When asked if the government is doing enough for our children, three out of four parents said – “No”. Two-thirds believe an extra $27.40 a day would be more important to their family’s future than an additional 60 minutes of uninterrupted quality time a day.[i]
A lot of the conversation has died down following President Obama’s state of the union address a couple of weeks ago. Most discussion centered on the “brilliant” idea of free tuition for the first two years of community college. Interestingly, this statist dream has been around a long time. In 1946 President Harry Truman set up his Presidential Commission on Higher Education. They proposed the very same thing in a report issued in 1947.
It is obvious, that free and universal access to education, in terms of the interest, ability, and need of the student, must be a major goal in American education,” the commission’s report stated. “The time has come to make education through the fourteenth grade available in the same way that high school education is now available.[ii]
What I have seen less discussion about is Obama’s plan to increase childcare subsidies. As we might expect, he wants both parents in the workforce and someone else in charge of the early, formative years of your child’s life.
In today’s economy, when having both parents in the workforce is an economic necessity for many families, we need affordable, high-quality childcare more than ever. It’s not a nice-to-have — it’s a must-have. It’s time we stop treating childcare as a side issue, or a women’s issue, and treat it like the national economic priority that it is for all of us. And that’s why my plan will make quality childcare more available, and more affordable, for every middle-class and low-income family with young children in America — by creating more slots and a new tax cut of up to $3,000 per child, per year.[iii]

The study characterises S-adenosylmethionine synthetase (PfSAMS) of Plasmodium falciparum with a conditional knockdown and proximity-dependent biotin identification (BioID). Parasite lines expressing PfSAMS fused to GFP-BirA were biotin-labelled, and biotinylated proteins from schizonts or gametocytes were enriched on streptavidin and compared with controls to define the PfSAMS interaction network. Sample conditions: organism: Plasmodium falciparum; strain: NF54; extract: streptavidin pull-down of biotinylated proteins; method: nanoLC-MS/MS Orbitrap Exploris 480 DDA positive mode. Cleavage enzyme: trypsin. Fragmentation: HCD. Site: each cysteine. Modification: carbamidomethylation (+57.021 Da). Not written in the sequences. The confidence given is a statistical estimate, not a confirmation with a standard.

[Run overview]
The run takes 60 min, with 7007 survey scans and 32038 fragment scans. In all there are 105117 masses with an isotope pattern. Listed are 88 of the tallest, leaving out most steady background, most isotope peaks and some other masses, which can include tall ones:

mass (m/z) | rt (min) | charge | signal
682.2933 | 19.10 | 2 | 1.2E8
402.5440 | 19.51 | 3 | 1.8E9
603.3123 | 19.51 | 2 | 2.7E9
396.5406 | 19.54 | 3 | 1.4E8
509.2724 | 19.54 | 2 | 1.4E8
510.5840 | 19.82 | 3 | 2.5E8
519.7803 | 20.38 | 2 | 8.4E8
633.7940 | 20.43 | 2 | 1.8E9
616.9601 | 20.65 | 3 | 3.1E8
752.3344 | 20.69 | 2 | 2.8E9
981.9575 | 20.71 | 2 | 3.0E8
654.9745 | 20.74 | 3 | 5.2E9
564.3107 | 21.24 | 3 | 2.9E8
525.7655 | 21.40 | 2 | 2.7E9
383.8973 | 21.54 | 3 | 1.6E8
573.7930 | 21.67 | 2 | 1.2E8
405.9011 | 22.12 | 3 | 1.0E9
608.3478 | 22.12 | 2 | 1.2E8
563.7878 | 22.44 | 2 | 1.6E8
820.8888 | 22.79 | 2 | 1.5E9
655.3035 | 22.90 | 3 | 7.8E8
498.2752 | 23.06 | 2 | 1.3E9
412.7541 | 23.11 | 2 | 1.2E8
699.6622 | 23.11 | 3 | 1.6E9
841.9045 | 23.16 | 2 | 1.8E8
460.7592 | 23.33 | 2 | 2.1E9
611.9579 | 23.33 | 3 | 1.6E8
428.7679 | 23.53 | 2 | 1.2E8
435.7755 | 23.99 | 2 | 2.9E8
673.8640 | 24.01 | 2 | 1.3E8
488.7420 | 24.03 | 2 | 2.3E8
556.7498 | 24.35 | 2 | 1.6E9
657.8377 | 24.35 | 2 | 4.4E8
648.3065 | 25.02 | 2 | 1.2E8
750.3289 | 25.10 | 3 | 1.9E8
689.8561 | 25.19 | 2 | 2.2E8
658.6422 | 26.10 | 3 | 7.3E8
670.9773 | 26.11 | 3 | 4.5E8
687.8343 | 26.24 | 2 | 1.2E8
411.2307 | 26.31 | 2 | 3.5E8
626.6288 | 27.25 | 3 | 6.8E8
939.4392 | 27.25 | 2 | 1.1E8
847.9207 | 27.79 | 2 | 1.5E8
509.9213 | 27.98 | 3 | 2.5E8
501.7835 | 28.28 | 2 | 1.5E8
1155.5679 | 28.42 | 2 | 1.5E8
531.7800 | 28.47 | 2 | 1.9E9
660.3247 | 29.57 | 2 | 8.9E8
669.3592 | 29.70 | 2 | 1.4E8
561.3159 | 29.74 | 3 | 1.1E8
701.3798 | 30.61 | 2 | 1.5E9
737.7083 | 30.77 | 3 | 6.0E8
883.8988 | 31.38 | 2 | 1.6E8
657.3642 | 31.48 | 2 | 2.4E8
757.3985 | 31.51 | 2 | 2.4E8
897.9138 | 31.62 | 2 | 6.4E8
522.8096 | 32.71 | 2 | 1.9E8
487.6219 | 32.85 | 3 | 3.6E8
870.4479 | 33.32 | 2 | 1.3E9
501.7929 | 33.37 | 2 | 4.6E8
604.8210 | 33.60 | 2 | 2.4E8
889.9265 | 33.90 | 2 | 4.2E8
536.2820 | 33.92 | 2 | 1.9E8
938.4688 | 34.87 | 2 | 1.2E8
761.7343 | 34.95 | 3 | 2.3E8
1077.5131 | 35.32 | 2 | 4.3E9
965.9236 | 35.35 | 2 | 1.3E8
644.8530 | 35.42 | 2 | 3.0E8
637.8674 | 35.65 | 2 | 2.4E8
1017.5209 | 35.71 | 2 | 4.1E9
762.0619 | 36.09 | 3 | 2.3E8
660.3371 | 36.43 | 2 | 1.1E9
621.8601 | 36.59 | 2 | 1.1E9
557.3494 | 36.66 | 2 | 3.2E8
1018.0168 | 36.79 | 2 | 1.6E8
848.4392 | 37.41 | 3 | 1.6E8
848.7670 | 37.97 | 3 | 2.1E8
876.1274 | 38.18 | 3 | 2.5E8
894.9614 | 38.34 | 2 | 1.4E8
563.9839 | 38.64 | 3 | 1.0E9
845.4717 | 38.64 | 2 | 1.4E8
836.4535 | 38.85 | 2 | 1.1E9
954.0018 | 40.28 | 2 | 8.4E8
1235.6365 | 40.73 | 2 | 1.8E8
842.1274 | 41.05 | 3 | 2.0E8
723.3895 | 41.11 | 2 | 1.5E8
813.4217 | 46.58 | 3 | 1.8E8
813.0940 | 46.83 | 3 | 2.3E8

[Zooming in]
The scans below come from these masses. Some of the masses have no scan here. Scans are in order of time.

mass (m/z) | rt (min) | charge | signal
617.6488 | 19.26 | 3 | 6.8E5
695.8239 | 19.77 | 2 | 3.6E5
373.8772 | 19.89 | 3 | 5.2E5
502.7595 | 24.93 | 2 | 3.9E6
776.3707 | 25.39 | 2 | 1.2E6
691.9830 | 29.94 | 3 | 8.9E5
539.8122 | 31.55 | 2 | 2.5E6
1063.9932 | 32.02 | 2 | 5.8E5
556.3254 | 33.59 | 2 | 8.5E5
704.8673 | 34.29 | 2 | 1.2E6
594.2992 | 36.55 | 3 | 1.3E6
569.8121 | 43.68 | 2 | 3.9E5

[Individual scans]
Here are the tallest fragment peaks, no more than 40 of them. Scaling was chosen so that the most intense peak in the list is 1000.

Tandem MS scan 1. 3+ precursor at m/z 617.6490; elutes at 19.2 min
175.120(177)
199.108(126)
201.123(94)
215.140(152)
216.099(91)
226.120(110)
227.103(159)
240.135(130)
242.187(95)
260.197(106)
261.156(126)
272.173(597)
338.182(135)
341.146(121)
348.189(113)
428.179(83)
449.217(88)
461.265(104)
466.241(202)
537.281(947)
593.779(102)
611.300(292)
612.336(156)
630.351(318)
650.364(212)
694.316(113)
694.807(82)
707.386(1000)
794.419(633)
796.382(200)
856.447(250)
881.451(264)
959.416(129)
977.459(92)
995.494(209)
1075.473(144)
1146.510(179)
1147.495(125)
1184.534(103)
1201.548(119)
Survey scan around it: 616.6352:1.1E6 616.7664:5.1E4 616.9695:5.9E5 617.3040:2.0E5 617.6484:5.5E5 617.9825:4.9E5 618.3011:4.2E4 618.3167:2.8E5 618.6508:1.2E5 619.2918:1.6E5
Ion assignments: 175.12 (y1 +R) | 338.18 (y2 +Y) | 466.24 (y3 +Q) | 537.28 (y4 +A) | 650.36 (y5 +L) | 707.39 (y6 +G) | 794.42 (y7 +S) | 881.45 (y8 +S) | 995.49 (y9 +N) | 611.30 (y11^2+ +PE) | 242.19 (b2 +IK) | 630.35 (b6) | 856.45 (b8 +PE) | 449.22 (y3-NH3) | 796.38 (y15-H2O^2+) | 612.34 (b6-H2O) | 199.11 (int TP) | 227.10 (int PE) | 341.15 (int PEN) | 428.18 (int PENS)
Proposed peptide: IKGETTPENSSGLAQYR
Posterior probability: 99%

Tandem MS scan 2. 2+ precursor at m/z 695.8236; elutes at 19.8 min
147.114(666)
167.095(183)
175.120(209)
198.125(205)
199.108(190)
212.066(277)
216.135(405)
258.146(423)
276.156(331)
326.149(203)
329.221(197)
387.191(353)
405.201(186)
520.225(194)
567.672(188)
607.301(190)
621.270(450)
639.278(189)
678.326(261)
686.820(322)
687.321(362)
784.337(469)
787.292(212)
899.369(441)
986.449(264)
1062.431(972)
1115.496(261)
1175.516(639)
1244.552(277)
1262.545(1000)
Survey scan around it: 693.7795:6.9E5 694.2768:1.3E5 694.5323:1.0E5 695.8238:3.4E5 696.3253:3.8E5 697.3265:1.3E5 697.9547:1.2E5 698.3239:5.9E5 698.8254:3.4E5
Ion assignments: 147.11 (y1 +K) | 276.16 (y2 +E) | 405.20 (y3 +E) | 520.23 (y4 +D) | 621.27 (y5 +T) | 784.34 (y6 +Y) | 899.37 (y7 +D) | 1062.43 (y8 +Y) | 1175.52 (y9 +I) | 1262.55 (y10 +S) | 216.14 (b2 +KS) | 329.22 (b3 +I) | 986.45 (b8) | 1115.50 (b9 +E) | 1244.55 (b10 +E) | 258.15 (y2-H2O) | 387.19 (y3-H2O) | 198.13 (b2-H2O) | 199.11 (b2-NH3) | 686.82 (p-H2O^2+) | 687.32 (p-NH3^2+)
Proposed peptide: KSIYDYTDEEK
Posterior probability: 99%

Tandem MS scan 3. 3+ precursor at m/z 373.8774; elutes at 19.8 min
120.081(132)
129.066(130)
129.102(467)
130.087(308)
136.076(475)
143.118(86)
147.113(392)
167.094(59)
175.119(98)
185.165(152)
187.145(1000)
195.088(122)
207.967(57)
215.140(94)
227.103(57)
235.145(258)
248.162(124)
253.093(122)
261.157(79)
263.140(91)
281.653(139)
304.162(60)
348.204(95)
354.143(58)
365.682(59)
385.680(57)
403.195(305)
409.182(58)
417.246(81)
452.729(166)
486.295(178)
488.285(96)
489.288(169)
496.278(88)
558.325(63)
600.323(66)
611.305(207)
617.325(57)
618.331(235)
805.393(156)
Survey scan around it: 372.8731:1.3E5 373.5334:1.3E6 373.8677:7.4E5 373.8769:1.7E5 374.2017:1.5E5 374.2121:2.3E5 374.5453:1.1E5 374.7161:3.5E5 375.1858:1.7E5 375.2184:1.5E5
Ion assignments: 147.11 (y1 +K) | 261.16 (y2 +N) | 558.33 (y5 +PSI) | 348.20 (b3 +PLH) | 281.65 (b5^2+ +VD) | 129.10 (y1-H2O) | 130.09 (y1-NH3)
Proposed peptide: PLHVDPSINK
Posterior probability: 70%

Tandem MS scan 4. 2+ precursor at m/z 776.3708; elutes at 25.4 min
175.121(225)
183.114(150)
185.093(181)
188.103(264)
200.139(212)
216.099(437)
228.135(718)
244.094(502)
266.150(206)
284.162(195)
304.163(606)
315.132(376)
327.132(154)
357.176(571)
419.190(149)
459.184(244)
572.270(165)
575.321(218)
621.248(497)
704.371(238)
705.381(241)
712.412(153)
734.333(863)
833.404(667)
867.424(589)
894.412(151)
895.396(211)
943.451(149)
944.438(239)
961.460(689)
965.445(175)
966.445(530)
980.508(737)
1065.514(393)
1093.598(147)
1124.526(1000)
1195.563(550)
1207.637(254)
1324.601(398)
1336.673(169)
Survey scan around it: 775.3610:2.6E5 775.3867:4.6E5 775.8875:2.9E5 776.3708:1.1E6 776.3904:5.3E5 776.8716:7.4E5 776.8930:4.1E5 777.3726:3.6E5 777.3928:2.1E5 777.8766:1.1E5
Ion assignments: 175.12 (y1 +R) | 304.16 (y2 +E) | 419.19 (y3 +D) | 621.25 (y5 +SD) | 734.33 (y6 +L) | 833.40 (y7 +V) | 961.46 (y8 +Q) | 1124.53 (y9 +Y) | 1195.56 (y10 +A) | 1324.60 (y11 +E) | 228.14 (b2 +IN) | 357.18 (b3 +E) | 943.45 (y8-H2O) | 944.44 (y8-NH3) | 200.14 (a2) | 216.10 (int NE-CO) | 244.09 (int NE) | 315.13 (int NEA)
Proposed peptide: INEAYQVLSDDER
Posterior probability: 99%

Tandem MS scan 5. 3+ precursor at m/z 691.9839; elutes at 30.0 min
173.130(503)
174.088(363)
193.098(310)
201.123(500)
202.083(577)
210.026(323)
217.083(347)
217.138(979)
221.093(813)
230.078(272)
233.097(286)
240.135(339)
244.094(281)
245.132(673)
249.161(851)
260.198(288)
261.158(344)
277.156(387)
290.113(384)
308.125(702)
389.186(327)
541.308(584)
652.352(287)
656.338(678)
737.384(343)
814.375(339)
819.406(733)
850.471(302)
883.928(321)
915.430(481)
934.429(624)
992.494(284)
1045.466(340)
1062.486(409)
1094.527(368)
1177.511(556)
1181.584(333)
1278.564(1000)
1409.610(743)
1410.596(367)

Do they give money to any ole babysitter? Nope. This money doesn’t come without strings. It is no different than any other subsidy. You must comply with conditions. These conditions are aligned with the statist goals of the federal government.
We should see all of this for what it is. Let me cut through the jargon. “Give me your young children and I will give you more money. We will buy from you the formative years of your child. That way, when we have paid in full for their early childhood through early college, we will own them outright.”
How do they own them you ask? They have conditioned their minds and guided their memories. Free childcare and free community college are like bookends for volumes of daytime stories. Each volume contains memories and experiences to which you were never privy. Someone else wrote much of the story of your child’s life.
They also convinced you that the instruction your child was receiving was ethically neutral. Yet it was not. It was according to their agenda. But hey, just take the tax breaks and don’t worry about it. You get them out of your hair for a while and get to participate in the world of professionals where your life can really count.
So how new is this concept? Not new at all. The modern state hates the competing covenantal institution of the family. Perhaps this is most clearly seen through the influence of Jean-Jacques Rousseau (1712-1718) on Western society and specifically in the area of education.
Paul Johnson in his book, Intellectuals, provides key insight regarding this influence. He says that Rousseau was “the first of the modern intellectuals, their archetype and in many ways the most influential of them all… He died a decade before the French Revolution of 1789 but many contemporaries held him responsible for it,…”[iv] He had a lot to say on the topic of children and their education.
…a large part of Rousseau’s reputation rests on his theories about the upbringing of children – more education is the main, underlying theme of his Discours, Emile, the Social Contract and even La Nouvelle Heloise…[v]